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Oil Sender

25-cent Oil Sender Fix


In May 2001, I was sent from Fort Collins to a weeklong meeting at Hewlett-Packard in Boise. I decided take a few extra days vacation and drove up there in my 96 Cherokee. Since I was short on time, I used the services of my local Greasy Simian chain to do an oil change; you'll see why that became a problem shortly. The drive up was uneventful, stopping over in Jackon Hole for the night.

The last day in Boise, I went through the engine bay and made sure I was good on fluids before setting off for home. Just before the last Boise exit, I realized there was a cloud of smoke following me. The next stop was many miles down the road I pulled off to check it out. There was a small hemorrhage of oil coming out, which is never good... Since I was at a truck stop I let the engine cool a bit while I made some phone calls to try to find a place to stay for the night. It wasn't long before I learned that the hotels around town were booked solid, and the parts stores were closing.

To make a long story short, I realized the oil sender was cracked, and leaking freely out the wire connector end. Since the oil sender was now useless, I needed to find a bolt that would plug the oil sender hole, but the truckstop mechanics looked through their boxes and couldn't come up with anything that small and metric, so I ended up buying a tube of JB Weld.

I left the sender wire disconnected and brought the sender into the cab to clean it off. The mechanics and I determined there is apparently a membrane in the body of the sender that had ruptured, allowing oil to flow through at high pressure. Accoring to them, this damage is consistent with what could happen if the sender was struck, and failure is not immediate. After cleaning the oil off, I applied JB Weld to a quarter onto the end of the sender and liberally applied more JB Weld as a fillet along the end, sealing it. It set overnight while I dozed in the Jeep, and by the next morning I was able to top off the oil and drive off with my newly-repaired "plug". The oil pressure showed 'max' while I drove, but I was more concerned that there were no more leaks, since the oil flowing out of the sender travelled back along the block and coated my exhaust, causing the smoke cloud. My first stop was at the Jeep dealer where I bought a replacement sender, but I still ended up driving more than 3000 miles with the repaired one.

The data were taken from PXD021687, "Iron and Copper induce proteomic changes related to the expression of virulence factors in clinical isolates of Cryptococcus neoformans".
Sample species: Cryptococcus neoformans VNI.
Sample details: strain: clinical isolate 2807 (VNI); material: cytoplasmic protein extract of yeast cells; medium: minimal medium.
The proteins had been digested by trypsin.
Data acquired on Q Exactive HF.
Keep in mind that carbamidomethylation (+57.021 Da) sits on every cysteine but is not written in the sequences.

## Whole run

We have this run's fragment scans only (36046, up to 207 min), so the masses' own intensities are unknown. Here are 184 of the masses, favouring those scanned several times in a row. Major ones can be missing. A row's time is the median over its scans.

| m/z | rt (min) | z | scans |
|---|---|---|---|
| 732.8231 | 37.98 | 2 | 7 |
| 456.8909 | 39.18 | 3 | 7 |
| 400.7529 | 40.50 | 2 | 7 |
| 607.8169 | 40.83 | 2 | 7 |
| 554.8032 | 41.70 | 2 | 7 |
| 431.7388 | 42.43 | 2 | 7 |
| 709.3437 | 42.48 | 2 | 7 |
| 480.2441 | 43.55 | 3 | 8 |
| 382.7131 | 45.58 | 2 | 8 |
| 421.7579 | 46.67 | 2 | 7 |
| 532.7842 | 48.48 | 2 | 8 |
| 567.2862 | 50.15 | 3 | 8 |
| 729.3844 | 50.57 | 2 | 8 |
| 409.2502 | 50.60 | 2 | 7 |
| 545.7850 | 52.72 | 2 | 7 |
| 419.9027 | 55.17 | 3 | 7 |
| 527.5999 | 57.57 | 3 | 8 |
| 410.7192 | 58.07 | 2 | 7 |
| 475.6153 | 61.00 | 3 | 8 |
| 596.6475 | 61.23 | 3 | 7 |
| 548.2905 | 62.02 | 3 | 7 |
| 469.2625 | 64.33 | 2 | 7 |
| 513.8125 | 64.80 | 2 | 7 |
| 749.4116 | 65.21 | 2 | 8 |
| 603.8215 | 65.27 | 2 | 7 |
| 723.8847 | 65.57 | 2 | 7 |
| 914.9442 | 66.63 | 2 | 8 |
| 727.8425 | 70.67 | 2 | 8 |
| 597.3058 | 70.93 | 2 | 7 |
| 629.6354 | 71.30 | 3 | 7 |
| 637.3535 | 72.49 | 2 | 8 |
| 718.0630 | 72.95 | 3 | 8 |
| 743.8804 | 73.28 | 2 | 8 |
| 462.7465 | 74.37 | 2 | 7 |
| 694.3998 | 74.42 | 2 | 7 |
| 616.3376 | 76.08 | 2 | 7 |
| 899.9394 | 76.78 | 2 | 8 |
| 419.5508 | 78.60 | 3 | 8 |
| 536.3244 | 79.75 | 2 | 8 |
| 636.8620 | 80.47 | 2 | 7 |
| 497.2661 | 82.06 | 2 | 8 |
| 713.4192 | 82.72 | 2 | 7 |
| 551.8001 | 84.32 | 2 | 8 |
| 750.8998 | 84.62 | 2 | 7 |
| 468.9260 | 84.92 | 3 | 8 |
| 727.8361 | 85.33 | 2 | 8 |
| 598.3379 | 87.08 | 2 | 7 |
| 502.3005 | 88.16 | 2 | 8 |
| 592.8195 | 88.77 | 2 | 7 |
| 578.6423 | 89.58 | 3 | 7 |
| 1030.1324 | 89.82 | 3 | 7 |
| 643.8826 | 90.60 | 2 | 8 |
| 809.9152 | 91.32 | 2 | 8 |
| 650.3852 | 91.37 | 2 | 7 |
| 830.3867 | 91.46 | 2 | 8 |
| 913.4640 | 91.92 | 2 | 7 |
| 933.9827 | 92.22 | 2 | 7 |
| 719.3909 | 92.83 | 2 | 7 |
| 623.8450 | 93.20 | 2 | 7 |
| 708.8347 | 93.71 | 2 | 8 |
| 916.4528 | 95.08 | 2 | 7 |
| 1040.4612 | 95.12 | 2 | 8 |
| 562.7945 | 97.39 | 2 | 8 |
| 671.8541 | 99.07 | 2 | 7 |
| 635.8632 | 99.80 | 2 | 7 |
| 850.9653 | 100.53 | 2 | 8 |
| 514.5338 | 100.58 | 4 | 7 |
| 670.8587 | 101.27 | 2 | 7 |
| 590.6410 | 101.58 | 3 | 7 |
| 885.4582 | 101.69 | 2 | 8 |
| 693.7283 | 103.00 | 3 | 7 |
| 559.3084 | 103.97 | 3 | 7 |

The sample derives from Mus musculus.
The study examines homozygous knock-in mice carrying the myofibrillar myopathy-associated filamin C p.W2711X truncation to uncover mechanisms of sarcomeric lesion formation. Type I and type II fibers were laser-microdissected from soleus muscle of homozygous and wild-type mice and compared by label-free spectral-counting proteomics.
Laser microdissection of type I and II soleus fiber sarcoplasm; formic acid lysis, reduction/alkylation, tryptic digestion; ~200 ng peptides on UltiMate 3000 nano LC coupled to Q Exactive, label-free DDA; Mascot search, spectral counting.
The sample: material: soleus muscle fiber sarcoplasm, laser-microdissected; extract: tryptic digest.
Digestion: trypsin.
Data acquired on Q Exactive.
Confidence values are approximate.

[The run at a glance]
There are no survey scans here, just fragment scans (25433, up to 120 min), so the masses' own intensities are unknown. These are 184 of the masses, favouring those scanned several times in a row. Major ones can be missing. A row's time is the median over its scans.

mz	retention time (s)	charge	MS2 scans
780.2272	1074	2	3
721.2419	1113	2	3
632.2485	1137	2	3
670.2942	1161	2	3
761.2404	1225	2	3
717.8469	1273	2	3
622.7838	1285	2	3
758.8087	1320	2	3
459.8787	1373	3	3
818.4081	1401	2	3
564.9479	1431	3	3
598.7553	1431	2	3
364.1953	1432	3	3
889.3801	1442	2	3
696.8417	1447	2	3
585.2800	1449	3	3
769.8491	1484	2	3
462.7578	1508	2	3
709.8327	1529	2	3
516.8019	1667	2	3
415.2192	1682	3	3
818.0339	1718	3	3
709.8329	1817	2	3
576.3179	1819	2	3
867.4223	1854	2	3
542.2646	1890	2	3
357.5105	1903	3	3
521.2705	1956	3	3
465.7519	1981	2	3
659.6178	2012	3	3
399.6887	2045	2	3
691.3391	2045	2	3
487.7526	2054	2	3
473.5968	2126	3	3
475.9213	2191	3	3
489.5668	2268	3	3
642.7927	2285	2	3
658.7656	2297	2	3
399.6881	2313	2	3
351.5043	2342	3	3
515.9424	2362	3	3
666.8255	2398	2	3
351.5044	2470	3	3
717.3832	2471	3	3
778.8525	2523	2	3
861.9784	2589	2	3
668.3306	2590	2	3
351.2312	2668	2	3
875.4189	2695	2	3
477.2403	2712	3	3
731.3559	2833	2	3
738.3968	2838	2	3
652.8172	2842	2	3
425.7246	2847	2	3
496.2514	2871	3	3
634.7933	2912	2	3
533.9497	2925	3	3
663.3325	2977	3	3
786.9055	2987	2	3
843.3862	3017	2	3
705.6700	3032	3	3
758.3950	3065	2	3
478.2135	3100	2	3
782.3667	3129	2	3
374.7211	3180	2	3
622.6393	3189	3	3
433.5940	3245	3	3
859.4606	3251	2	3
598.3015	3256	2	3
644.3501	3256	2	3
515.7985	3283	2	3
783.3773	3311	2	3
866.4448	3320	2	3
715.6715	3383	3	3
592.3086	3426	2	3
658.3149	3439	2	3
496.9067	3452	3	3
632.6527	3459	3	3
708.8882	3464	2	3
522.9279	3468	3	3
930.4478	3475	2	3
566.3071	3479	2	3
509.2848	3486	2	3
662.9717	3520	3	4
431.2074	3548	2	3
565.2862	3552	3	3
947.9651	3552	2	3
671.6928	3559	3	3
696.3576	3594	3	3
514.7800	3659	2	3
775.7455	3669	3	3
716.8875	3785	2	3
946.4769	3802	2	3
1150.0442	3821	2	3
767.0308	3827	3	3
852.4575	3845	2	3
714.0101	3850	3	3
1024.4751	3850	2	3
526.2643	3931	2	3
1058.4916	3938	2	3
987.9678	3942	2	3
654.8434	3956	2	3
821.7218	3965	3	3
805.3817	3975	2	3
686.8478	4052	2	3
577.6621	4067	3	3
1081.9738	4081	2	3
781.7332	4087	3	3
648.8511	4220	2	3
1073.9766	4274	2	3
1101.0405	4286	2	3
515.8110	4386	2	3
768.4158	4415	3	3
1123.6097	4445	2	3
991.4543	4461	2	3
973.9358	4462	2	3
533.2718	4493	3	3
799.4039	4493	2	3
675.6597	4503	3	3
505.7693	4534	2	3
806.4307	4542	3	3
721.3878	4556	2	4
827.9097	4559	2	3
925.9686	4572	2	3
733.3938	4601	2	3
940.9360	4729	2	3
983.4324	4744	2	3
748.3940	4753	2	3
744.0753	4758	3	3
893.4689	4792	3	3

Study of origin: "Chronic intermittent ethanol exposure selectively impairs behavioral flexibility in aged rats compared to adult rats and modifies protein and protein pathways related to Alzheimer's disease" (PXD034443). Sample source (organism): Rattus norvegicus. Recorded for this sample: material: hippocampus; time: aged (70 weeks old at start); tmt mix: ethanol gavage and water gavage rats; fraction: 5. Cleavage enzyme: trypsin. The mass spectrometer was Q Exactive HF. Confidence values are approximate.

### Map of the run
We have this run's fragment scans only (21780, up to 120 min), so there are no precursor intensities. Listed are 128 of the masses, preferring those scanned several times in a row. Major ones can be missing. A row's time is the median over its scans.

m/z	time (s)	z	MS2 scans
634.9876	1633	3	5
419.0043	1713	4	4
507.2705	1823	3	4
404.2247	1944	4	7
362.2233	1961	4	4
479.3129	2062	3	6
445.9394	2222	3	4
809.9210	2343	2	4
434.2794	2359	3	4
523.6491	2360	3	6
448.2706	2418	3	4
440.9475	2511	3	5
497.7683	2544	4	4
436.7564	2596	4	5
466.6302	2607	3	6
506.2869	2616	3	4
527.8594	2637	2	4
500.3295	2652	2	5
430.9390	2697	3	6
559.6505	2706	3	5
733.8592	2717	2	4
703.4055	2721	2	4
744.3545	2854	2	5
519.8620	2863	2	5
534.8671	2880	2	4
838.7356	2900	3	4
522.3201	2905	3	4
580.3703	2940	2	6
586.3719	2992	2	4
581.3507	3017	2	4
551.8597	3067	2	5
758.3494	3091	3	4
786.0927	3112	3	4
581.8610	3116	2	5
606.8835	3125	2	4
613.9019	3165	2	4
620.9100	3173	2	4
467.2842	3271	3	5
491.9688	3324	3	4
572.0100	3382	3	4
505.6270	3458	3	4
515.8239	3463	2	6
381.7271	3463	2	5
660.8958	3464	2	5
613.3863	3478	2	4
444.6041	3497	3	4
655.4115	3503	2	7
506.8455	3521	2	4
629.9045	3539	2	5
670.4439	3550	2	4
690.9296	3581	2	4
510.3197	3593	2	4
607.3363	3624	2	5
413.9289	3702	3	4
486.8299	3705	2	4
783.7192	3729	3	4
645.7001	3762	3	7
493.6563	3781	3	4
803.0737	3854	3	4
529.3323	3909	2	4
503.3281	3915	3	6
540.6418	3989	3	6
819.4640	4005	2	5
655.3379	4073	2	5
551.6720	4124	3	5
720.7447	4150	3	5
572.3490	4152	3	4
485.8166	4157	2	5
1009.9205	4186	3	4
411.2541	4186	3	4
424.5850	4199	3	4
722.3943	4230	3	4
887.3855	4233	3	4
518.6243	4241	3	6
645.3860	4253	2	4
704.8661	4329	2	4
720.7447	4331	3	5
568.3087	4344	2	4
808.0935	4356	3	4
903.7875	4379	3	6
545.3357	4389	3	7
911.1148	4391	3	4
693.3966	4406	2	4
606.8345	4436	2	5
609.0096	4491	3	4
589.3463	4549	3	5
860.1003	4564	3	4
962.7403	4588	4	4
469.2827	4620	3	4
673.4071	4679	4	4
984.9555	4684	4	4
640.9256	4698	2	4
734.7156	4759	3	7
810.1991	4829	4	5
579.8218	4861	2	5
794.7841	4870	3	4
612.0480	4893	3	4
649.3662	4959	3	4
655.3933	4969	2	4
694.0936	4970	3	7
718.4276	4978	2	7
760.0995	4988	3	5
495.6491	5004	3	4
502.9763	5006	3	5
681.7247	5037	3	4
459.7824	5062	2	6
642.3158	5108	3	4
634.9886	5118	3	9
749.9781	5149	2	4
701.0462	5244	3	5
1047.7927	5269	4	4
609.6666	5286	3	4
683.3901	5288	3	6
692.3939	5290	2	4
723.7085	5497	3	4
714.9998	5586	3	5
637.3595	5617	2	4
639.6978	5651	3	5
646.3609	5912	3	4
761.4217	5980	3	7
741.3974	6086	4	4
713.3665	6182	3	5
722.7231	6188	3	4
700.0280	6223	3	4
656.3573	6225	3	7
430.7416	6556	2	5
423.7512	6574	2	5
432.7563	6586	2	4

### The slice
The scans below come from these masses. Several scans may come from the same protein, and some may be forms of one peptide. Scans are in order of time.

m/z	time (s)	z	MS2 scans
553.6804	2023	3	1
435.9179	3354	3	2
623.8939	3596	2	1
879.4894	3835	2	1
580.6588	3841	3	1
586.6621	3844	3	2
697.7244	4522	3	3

While a smoke cloud is one thing, I'm more concerned with what it coul hav been. I've heard of too many Jeeps that caught fire after leaking for awhile, and looking at my old catalytic converter I feel I know why - the cat operates at hgh temperatures (reports are as high as 1500*F). It doesn't take a rocket scientist to see that oil or oil mist hitting a surface at that temperature may cause a fire. As a matter of fact, one Jeeper I know in Canada had exactly this problem, and as a result his Jeep was roasted. Fortunately, he and his family were able to escape, and he won a partial settlement in Court against the dealership as they failed to prove that a failed oil pressure sender couldn't cause a fire.

You can see the repaired sender after 3000+ miles, next to the replacement unit
You can see the repaired sender after 3000+ miles, next to the replacement unit

Note that a disconnected sender on the 4.0L HO engine, or one with a bad ground will report high (max) oil pressure.

The oil pressure sender needs to be unplugged to remove the filter located below it. Although the filter can be made to fit without removing the sender wire, the filter can crack the oil sender during installation. I'm pretty sure this is what the Greasy Simian did, which is why I normally prefer to perform all my own maintenance.

One new addition is a change in the oil filter. There have been a few filters used for the 4.0L engine since it was introduced, but I found that I could add a larger filter to mine so it has twice the filtered area and adds a half-quart to the oil in the system. According to the manual, the Jeep 4.0L HO motor uses a small 1/2-quart filter. The earlier Renix-motored 87-90 uses a small metric-threaded filter as well, but I don't know of a larger replacement for that. The 1991 4.0L HO uses a 3/4"-16 thread, which allows you to use a more commonly available 1-quart filter.

The new filter is longer, but more importantly it has a larger filter area, although you need to remember to add another 1/2-quart of oil at every change to account for the added capacity. Fitting it in over the starter does take a bit more juggling, but in my book the added protection is worth it. I highly recommend disconnecting the negative (-) battery cable before changing the filter though, as a dropped filter may short across the starter solenoid.

e-mail Jim
created: March 10, 2003
Modified October 12, 2005